High Quality Content by WIKIPEDIA articles! In mathematics, in the
realm of group theory, a countable group is said to be SQ universal
if every countable group can be embedded in one of its quotient
groups. SQ-universality can be thought of as a measure of largeness
or complexity of a group. Many classic results of combinatorial
group theory, going back to 1949, are now interpreted as saying
that a particular group or class of groups is (are) SQ-universal.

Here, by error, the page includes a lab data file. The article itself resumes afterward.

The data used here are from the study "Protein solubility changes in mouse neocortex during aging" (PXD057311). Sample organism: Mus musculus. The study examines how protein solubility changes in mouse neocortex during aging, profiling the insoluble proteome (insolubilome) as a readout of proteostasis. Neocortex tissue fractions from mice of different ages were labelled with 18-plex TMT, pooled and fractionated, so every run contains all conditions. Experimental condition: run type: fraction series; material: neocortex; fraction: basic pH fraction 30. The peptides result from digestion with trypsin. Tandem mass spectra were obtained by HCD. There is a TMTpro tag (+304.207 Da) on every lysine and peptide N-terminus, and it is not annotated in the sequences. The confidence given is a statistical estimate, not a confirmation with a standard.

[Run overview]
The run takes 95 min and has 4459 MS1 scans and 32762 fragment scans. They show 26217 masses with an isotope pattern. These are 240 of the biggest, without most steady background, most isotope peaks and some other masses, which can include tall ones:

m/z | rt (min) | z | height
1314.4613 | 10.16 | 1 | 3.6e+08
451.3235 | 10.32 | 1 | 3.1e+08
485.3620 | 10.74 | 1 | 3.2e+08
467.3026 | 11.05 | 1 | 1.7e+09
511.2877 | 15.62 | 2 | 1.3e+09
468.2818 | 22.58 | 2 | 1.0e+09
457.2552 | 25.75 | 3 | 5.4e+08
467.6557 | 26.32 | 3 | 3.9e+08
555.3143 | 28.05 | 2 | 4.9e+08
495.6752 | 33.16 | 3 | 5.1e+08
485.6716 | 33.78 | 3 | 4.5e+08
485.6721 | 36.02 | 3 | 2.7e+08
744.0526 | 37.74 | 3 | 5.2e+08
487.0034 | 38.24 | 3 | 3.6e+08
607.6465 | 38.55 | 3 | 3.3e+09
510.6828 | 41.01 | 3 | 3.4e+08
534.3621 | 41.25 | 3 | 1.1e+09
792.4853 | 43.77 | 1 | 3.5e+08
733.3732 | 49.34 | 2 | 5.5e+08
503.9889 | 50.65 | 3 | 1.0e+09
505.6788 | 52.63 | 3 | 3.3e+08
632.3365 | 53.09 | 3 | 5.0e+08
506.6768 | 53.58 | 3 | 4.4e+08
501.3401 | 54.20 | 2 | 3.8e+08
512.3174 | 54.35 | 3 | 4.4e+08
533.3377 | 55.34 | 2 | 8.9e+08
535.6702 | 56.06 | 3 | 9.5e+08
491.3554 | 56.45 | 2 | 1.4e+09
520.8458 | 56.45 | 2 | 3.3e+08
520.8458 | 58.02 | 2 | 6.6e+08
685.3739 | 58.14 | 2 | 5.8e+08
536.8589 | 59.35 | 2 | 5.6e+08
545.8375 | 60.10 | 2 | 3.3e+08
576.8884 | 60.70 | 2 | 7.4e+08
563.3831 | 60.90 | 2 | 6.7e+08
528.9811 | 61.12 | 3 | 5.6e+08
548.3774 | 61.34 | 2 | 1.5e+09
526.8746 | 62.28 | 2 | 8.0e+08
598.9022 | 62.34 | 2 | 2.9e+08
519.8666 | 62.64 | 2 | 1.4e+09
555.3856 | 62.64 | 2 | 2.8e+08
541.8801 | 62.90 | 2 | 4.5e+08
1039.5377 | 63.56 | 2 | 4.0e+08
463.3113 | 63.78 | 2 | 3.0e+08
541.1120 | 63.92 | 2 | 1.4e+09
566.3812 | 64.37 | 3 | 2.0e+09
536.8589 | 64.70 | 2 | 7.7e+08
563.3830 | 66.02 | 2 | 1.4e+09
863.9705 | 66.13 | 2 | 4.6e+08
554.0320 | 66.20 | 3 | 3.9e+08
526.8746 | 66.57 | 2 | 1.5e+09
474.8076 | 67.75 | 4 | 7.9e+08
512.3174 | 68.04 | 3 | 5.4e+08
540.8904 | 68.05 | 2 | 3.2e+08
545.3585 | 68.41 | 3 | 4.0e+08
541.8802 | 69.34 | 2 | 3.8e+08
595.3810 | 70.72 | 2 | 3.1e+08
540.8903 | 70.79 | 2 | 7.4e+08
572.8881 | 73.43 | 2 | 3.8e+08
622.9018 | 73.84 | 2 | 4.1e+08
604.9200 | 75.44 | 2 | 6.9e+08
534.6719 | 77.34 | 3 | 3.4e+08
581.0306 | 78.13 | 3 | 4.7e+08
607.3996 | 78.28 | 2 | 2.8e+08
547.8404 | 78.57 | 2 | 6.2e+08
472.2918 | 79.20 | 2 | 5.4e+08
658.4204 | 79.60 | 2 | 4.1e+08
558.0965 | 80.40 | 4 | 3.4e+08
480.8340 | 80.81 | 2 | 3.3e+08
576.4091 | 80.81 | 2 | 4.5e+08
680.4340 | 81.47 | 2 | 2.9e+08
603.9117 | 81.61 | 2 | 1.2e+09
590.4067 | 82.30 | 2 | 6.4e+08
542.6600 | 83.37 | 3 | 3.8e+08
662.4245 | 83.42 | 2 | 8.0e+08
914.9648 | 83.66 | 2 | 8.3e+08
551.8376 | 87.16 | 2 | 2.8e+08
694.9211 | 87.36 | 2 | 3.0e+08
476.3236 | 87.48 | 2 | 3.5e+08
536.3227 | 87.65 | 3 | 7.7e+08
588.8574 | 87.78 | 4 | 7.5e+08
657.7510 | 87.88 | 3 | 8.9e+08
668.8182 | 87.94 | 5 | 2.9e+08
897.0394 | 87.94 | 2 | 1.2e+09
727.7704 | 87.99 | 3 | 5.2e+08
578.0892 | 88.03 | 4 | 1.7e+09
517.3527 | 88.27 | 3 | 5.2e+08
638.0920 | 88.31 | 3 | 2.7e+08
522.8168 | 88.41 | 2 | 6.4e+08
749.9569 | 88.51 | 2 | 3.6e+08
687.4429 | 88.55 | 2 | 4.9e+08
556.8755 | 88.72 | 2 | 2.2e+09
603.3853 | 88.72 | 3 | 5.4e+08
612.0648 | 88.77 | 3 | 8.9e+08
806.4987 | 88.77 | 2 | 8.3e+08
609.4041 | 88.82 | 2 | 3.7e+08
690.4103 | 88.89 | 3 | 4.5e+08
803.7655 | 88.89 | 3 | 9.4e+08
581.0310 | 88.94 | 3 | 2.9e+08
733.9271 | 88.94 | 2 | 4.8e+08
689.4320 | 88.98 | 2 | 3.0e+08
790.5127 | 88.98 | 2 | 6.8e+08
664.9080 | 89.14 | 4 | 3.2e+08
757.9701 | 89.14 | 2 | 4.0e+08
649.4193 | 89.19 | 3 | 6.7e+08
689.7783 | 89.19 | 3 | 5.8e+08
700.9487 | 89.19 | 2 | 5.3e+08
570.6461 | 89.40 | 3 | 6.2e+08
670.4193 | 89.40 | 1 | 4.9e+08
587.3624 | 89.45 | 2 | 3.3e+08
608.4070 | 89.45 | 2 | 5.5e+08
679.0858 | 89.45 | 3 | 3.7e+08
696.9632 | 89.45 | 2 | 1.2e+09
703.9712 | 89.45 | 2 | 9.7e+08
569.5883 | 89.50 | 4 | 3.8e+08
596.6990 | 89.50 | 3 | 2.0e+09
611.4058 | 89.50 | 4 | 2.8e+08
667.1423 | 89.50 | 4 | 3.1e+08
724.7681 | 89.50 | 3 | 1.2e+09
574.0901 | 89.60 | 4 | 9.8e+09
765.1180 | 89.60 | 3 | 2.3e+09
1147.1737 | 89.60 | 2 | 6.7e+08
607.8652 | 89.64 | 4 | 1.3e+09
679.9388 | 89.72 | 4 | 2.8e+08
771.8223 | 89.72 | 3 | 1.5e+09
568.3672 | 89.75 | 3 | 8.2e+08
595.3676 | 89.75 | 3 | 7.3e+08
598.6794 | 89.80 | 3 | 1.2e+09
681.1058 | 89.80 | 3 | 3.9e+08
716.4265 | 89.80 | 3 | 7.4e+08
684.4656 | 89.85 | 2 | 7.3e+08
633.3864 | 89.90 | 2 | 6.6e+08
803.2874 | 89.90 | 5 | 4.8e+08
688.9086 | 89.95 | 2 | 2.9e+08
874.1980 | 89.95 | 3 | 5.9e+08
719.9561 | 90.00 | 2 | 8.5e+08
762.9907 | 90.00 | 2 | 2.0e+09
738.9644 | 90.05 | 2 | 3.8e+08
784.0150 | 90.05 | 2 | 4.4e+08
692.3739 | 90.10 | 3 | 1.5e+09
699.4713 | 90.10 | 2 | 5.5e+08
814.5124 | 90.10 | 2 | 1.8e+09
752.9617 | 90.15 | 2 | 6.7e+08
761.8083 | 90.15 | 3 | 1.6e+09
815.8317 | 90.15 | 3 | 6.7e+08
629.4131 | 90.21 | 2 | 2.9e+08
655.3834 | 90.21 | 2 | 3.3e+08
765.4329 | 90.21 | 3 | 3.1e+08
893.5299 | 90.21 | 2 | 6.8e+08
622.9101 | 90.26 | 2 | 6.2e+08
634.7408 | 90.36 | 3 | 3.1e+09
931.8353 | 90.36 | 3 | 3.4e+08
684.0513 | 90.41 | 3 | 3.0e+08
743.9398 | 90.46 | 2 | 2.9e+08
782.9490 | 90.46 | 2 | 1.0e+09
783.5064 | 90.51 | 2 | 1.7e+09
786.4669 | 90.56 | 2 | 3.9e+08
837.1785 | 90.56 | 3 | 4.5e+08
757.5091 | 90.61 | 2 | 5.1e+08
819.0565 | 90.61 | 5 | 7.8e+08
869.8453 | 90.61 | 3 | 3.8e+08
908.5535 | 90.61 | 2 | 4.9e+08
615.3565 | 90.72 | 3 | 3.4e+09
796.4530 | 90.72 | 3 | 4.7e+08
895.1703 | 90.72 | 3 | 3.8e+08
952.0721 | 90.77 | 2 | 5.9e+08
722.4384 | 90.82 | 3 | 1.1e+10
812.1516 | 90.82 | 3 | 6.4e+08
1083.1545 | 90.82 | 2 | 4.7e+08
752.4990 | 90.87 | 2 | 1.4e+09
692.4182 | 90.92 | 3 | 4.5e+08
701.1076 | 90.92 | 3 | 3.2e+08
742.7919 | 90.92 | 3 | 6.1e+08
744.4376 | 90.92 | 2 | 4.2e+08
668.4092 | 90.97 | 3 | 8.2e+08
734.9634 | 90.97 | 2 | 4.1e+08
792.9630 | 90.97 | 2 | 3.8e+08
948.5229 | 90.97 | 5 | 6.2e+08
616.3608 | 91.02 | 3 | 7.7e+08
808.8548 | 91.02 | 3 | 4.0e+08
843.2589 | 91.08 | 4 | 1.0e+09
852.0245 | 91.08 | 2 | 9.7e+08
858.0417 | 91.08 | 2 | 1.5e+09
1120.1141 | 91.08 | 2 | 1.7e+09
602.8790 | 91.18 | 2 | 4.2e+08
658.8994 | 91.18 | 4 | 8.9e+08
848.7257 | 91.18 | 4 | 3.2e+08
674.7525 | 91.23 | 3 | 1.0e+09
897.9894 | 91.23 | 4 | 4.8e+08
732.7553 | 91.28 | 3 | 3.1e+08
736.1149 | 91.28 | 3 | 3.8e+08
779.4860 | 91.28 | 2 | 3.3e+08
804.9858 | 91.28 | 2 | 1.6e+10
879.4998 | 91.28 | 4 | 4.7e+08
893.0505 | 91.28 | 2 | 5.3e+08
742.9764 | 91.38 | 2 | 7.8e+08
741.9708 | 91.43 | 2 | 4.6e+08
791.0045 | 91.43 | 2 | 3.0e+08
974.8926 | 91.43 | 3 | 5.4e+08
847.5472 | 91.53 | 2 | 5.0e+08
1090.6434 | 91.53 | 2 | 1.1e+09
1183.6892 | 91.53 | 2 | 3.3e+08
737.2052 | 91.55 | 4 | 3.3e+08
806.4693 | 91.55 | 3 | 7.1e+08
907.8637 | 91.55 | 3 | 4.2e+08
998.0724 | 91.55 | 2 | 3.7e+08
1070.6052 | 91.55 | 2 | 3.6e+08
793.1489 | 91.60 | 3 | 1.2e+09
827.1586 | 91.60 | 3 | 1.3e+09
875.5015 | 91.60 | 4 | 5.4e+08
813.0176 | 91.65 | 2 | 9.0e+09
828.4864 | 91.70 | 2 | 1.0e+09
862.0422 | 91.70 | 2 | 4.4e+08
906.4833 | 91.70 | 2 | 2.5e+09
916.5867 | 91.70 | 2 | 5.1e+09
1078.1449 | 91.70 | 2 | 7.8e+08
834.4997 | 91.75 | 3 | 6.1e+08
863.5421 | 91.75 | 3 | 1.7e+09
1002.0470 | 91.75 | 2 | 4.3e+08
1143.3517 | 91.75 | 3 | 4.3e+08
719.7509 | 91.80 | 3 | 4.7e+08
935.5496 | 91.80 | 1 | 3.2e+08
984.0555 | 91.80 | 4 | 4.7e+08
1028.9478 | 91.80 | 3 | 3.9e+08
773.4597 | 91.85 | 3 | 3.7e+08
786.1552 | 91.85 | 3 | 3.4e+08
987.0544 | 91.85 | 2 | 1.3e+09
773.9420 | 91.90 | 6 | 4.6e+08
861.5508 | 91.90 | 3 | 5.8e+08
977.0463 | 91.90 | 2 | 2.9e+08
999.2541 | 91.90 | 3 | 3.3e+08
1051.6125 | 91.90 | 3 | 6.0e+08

However the first explicit use of the term seems to be in an
address given by Peter Neumann to the The London Algebra Colloquium
entitled "SQ-universal groups" on 23 May 1968. In 1949 Graham
Higman, Bernhard Neumann and Hanna Neumann proved that every
countable group can be embedded in a two generator group. Using the
contemporary language of SQ-universality, this result says that
F_2, the free group (non-abelian) on two generators, is
SQ-universal. This is the first known example of an SQ-universal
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